As a young shaver, I spent many hours on our living room floor, listening to an LP record that my dad brought home of a Durango & Silverton train as it chugged up grades and through narrow passes while admiring the black and white photos in the fold-out album cover. The high point of my early years was a trip we took in the Rambler, up to Steamtown, in Vermont. Words fail me, trying to describe the awe of standing on a platform next to the steam engine. They just don't look anywhere near that big, in photos; not even from the parking lot. From a 9 year old boy's perspective, standing maybe 6 or 8 feet away, it was just enormous - completely overwhelming. I couldn't take the whole thing in, visually. I had to look up and down, left and right, then try to assemble an overall view from all of the pieces. Steam quietly hissed out of countless places as passengers boarded the coaches. Then the beast started noisily belching smoke, straight up and spouting jets of steam onto the platform as it slowly pulled away. I was smitten.
My older brothers remember steam engines from their early years (late 40s early 50s but by the time I was old enough to be aware of my surroundings they were all gone from NW Washington.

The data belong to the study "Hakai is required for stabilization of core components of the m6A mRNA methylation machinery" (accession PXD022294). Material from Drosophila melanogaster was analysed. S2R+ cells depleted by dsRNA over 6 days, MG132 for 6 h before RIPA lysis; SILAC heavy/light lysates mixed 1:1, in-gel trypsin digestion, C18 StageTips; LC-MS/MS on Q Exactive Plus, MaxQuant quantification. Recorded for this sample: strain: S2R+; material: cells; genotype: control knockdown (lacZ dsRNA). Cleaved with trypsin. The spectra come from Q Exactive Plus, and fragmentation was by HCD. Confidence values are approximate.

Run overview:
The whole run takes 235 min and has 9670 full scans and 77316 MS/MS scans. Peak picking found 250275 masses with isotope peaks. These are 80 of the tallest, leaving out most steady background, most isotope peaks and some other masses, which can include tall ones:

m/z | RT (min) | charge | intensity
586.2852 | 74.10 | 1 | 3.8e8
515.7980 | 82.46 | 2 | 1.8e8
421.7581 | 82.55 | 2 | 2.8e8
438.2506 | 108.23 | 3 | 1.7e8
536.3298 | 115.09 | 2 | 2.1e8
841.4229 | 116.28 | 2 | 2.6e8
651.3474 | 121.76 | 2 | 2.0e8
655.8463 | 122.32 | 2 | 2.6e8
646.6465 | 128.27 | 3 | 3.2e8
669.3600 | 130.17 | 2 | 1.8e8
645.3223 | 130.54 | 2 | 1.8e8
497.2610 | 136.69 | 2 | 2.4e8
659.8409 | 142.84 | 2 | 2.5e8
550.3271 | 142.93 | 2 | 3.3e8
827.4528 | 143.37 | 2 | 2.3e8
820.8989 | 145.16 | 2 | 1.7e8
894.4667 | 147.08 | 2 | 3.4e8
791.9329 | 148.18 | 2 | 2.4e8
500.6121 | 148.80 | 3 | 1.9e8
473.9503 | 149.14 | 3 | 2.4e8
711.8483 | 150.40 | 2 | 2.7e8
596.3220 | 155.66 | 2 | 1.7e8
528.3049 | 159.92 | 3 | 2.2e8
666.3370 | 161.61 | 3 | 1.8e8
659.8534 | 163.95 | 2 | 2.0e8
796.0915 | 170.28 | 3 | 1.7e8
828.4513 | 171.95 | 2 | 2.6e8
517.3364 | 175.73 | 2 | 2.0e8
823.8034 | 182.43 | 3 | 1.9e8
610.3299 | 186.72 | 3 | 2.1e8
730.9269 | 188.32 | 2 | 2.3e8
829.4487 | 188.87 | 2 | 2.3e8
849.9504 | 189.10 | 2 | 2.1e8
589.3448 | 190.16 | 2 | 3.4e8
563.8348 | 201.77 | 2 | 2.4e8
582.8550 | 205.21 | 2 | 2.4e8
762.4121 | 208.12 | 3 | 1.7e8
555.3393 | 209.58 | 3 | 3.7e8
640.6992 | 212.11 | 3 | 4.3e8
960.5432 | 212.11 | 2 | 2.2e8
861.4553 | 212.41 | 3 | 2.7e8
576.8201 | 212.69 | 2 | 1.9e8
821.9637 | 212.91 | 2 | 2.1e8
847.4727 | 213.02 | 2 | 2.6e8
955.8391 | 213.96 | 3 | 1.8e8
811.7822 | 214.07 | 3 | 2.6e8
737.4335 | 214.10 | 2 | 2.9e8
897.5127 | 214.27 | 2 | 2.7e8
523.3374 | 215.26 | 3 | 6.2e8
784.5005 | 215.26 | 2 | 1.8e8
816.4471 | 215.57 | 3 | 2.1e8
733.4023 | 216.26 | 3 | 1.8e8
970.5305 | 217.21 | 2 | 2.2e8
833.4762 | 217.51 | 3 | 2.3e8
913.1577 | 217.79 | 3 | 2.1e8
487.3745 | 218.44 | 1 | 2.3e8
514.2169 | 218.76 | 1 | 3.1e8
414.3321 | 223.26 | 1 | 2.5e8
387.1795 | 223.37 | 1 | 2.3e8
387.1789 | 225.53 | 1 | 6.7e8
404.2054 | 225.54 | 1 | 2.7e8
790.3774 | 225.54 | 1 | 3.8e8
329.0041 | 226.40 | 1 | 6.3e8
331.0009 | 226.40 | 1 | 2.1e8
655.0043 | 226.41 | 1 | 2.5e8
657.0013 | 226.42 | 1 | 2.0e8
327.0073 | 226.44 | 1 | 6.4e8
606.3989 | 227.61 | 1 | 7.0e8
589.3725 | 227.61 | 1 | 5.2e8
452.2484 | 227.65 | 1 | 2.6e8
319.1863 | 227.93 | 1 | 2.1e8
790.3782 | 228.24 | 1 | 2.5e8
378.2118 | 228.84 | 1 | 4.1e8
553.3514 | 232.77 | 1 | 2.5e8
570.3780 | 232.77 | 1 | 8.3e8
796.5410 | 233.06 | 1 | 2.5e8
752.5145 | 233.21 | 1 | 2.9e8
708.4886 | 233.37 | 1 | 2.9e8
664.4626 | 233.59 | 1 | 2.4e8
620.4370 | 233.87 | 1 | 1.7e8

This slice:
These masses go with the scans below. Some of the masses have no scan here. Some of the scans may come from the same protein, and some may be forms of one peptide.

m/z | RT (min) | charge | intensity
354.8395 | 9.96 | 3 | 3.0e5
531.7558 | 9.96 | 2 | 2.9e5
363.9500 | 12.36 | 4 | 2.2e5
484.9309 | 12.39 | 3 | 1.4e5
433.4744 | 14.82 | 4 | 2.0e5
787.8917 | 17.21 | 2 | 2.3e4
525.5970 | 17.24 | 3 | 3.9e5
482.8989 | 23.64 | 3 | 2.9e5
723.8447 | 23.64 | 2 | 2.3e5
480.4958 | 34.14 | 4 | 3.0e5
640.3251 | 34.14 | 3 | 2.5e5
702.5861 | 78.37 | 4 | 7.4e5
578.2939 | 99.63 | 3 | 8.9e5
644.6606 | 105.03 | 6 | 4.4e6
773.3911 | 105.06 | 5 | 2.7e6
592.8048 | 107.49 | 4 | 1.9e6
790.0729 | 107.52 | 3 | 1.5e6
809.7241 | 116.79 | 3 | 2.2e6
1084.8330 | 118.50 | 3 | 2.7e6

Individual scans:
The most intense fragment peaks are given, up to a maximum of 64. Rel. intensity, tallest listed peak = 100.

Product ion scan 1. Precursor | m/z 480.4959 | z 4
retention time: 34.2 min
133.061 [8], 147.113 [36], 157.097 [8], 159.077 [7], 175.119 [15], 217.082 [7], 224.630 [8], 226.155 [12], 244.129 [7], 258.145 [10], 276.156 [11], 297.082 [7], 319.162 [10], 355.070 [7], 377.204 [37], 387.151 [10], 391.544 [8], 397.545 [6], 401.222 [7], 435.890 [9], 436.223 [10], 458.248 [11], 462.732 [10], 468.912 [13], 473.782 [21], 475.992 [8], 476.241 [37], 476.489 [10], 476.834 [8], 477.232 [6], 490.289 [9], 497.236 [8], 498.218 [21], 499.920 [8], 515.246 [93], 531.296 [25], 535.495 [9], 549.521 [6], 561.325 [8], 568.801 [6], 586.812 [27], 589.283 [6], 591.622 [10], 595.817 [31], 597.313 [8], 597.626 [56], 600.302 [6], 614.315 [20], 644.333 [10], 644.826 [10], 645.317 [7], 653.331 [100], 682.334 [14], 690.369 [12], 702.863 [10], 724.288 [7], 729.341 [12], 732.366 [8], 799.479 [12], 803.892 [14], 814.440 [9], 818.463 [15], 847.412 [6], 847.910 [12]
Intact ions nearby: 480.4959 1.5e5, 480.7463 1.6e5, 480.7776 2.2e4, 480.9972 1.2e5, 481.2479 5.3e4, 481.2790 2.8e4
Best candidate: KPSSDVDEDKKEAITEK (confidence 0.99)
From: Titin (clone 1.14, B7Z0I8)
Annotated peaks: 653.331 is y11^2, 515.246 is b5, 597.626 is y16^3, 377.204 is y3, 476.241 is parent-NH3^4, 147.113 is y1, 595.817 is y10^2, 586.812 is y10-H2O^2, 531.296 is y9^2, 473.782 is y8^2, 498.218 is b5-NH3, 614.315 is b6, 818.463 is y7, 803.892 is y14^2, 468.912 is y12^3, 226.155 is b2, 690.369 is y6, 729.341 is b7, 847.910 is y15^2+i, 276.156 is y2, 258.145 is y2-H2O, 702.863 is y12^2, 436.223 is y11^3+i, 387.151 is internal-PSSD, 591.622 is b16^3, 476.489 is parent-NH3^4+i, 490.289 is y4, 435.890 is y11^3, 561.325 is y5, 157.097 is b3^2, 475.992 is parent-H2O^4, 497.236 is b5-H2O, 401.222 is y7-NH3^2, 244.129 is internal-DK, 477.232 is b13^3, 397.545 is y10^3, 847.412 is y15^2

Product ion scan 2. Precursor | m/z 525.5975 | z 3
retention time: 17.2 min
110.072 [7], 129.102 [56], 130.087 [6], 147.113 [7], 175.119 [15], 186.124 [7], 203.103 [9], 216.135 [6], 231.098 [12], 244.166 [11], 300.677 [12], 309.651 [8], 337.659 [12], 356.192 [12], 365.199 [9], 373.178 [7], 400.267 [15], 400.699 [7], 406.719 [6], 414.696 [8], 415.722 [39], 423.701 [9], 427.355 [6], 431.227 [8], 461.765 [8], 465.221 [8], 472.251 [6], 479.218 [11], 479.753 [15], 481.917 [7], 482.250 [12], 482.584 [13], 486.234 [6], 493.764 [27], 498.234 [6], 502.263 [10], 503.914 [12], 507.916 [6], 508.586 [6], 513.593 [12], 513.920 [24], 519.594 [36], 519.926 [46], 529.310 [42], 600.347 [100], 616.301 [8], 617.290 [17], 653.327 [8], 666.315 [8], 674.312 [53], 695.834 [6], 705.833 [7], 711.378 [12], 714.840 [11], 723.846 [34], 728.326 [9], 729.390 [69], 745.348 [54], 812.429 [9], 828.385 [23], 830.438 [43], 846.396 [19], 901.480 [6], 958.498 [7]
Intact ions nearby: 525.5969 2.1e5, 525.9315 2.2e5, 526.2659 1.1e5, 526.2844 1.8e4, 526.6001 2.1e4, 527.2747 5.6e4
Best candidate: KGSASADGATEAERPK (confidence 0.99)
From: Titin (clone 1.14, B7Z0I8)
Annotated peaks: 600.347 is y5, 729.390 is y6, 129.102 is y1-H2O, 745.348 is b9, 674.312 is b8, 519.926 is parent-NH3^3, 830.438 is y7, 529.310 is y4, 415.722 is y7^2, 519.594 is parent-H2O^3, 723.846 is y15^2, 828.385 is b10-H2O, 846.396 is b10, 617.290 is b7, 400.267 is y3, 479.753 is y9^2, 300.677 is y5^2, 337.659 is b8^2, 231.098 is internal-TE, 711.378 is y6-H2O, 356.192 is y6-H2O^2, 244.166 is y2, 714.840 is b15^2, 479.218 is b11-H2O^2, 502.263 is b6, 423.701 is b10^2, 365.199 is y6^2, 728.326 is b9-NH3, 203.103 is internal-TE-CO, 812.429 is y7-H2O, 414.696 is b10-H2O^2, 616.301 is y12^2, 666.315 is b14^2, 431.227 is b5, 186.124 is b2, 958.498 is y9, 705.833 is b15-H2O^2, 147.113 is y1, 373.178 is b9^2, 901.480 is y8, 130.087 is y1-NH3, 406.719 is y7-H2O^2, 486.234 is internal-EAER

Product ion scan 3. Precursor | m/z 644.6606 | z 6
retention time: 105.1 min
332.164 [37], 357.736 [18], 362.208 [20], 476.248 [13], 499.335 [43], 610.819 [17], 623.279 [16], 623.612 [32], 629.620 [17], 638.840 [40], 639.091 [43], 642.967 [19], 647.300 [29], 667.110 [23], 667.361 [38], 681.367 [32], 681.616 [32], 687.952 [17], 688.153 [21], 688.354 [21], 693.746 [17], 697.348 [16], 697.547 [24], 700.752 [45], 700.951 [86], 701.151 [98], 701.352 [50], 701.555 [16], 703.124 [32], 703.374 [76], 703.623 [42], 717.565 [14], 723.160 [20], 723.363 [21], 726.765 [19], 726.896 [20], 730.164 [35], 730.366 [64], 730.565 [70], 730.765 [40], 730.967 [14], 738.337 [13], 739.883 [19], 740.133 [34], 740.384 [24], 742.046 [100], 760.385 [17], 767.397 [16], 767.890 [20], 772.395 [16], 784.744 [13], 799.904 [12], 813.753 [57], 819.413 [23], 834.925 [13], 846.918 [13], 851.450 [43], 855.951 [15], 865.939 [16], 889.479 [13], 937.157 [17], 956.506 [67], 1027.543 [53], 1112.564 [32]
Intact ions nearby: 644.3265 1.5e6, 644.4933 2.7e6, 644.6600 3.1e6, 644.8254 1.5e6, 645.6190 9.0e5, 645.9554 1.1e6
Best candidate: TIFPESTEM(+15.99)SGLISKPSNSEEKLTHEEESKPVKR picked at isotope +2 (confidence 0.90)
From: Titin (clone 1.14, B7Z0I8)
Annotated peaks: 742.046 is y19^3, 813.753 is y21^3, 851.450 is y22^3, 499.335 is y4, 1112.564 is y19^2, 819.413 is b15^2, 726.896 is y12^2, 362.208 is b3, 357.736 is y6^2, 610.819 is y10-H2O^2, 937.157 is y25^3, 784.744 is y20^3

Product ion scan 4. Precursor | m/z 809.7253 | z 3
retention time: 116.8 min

I do recall seeing operating steam trains on three occasions later in the 70s. One from a a fair distance away. I was up on a mountain overlooking Wickersham WA and heard the steam whistle and saw the smoke plume of the Lake Whatcom Steam Railway. That train was filmed running through the valley between Wickersham and Lake Whatcom for the opening credits of The Grey Fox over rails my dad had once helped to maintain for the NP.
The rest of the steam engines I saw were all the same, The Royal Hudson from British Columbia Railway. I saw it southbound through the Skagit Valley paralleling I-5 and later northbound through Bellingham WA and at the BN passenger station. Cool train.
As a kid my parents took me to NYC on one of these N&W steam trains, we had a Pullman sleeper car. I remember asking Dad at one point "what's the picket fence for?"..."those are telephone poles" he said.
The service, dining car, everything was excellent.